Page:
Reply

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      JP Allen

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      On with the harmonica revolution! jp

      Reply

  • Avatar

    Victor Terrible II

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    Sorry, the word ‘layers’ was supposed to be ‘matters’…Vic

    Reply

    • Avatar

      JP Allen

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      Got it. jp

      Reply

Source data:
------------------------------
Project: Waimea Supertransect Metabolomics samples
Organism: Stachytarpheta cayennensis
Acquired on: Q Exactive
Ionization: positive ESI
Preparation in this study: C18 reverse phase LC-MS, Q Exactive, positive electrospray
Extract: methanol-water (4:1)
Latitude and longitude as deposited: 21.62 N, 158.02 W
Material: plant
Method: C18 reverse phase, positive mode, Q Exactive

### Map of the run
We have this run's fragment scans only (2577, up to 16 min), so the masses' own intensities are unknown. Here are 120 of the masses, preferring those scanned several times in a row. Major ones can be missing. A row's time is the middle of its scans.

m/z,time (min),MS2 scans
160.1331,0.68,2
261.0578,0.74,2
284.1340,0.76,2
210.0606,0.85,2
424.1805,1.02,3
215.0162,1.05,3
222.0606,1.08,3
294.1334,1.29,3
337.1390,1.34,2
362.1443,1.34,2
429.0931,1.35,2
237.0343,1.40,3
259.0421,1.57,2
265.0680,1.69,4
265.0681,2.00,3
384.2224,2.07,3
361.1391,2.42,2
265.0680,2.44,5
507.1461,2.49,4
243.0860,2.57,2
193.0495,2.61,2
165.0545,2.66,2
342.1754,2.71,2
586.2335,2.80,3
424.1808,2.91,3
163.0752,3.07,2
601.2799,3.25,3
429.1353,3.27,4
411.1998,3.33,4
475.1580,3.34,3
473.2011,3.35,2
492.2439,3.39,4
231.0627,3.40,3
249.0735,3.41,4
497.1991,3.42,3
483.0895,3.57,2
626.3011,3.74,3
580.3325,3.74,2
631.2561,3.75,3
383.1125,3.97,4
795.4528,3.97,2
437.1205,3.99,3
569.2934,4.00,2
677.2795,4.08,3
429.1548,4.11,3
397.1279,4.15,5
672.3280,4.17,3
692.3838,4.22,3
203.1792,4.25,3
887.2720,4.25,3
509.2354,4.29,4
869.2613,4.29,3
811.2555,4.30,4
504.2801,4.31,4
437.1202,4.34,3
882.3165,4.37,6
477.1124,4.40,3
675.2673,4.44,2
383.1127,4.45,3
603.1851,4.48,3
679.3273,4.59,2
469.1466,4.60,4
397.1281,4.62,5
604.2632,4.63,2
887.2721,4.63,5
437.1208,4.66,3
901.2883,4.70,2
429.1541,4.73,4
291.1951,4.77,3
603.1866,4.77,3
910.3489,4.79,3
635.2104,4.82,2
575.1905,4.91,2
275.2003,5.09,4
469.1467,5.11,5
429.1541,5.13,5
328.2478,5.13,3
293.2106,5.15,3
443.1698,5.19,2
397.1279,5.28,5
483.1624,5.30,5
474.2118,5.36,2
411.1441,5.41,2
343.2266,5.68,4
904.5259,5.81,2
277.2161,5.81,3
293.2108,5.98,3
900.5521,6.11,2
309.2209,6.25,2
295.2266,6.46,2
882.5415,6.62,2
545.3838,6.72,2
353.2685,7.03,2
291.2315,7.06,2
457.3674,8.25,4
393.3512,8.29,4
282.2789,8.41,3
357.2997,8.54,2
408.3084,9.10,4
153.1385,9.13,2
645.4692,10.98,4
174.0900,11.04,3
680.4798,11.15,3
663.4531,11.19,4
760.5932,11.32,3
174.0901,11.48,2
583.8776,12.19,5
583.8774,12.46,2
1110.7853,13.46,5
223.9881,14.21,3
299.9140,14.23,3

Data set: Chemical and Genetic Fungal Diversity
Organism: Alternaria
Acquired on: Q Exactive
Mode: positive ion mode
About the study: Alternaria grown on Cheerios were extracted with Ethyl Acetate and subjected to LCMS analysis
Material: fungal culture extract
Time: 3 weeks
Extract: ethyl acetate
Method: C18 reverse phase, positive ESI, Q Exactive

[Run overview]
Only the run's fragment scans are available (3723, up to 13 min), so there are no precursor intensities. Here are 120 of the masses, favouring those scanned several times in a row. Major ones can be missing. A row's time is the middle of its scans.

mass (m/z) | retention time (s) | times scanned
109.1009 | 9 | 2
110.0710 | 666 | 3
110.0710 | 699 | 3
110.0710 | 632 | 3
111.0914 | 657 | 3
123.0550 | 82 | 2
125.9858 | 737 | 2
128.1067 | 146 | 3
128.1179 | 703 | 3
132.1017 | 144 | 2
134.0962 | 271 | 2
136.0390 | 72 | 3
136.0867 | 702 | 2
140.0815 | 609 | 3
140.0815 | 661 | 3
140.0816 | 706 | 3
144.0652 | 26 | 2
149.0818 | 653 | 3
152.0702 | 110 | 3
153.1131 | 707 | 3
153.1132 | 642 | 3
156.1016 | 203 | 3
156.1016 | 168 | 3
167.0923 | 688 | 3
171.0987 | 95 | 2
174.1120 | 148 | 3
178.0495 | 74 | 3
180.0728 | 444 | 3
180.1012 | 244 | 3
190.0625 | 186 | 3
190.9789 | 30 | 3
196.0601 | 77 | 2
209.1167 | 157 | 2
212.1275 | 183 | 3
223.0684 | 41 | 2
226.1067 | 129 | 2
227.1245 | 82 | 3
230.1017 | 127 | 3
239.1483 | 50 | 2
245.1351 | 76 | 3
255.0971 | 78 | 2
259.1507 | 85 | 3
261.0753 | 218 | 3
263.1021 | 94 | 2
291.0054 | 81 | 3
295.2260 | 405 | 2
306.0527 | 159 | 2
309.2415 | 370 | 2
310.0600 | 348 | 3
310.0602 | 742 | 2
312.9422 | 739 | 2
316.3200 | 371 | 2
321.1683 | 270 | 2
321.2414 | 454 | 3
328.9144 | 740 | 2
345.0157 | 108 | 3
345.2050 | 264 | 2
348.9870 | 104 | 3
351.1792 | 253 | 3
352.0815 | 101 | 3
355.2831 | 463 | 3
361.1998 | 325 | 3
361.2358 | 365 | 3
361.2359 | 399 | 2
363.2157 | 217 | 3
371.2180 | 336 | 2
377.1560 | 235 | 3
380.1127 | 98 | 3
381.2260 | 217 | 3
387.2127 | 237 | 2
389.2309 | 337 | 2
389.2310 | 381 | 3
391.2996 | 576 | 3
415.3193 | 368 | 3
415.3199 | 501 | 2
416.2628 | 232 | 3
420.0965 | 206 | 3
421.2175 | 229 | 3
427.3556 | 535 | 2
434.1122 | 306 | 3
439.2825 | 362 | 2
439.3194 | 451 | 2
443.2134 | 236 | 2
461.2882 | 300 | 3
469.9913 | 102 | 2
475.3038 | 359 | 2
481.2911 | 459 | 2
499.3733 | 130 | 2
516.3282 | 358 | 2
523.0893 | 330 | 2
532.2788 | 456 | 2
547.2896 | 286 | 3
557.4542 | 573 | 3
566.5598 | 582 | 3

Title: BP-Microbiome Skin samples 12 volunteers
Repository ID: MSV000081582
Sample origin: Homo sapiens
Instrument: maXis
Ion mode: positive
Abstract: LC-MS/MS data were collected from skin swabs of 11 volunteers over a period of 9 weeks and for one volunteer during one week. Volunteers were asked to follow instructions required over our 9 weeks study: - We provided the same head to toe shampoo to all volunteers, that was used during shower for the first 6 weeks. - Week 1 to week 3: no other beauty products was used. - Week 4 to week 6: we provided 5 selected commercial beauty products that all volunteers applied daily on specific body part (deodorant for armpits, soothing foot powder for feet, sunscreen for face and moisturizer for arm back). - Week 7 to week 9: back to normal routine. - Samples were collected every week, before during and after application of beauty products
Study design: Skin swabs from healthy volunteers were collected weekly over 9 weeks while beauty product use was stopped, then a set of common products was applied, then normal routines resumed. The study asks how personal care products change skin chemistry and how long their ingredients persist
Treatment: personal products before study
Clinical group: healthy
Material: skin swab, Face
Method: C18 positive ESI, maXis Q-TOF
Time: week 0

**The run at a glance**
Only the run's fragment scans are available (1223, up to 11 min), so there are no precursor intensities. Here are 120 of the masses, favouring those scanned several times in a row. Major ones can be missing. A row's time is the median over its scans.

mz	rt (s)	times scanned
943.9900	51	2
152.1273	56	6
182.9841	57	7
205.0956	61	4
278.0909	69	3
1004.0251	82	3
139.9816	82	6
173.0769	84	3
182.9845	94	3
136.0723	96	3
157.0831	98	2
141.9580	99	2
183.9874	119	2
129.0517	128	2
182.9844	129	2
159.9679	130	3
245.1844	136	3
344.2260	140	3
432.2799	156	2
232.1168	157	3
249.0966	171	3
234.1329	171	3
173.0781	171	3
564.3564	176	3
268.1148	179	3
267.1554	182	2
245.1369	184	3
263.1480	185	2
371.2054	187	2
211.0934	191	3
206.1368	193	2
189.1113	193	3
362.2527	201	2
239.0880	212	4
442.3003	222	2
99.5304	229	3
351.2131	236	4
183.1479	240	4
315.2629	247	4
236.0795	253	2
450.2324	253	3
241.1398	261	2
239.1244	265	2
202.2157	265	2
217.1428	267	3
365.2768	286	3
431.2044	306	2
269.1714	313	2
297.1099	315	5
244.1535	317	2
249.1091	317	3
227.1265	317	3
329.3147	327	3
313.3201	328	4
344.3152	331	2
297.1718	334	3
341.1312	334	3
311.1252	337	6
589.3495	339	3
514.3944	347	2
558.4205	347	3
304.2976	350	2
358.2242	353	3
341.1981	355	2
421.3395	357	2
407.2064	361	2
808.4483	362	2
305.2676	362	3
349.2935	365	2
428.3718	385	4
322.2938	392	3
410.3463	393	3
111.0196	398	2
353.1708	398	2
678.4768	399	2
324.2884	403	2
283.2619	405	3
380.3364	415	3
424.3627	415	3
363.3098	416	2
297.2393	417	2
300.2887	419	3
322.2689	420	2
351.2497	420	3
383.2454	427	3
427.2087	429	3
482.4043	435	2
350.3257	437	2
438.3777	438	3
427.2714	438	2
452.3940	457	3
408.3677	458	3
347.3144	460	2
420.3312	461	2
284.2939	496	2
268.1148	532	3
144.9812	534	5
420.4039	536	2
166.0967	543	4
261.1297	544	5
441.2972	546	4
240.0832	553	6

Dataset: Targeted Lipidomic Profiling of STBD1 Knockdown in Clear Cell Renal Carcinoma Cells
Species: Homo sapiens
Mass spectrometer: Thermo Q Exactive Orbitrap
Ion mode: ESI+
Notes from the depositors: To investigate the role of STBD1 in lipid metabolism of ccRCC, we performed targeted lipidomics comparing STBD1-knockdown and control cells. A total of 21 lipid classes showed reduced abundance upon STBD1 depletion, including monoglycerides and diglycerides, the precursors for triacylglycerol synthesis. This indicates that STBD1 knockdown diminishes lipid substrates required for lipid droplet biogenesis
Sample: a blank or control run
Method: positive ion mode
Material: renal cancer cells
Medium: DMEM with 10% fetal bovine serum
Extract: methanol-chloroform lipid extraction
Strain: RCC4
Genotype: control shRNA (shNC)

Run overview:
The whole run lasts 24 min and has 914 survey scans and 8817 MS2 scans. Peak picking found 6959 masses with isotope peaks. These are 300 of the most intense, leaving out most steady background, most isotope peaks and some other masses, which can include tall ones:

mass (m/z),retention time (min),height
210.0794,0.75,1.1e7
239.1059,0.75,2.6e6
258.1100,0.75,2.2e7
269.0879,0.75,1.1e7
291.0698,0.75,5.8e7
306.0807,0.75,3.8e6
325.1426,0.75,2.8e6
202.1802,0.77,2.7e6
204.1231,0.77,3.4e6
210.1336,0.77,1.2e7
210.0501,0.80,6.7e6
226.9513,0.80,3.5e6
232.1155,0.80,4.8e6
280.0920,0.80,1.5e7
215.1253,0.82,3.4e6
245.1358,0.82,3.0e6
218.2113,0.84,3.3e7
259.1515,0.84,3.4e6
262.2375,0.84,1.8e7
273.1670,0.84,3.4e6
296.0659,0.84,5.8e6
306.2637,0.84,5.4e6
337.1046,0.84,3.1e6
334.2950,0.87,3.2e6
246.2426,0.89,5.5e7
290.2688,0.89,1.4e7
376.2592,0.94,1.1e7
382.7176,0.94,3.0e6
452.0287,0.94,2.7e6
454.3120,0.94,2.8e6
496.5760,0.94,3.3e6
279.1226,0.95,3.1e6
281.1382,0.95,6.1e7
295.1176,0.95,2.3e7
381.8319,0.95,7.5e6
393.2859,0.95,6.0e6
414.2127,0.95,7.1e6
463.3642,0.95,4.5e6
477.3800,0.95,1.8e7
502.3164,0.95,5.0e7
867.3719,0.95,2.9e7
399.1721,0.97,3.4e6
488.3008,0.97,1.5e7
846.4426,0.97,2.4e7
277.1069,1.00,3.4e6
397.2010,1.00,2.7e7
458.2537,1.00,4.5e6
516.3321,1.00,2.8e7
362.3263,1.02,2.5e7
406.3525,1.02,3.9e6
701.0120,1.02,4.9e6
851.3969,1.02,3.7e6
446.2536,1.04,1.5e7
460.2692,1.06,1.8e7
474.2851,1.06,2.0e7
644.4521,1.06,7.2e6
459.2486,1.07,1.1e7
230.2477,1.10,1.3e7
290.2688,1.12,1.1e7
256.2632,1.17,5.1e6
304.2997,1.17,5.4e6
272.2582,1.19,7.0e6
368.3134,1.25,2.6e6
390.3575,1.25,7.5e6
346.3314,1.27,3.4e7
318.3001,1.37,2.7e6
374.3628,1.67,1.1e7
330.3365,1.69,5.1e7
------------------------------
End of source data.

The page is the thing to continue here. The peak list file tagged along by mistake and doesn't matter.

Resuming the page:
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    Thomas Harrington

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    Learning the harmonica/mouth organ takes time to perfect. I started when I was about seven years old and have been playing ever since. Basically, I play for my own entertainment which is quite satisfying. Learning how to play the blues would be another great achievement.I feel i will never come anywhere close to the great players. Still, I am contented with my performance on the mund harmonica and will continue as long as I can. Friends, please keep playing and learning. Cheers.

    Reply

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      JP Allen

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      Right on Thomas. Thanks for your insight. jp

      Reply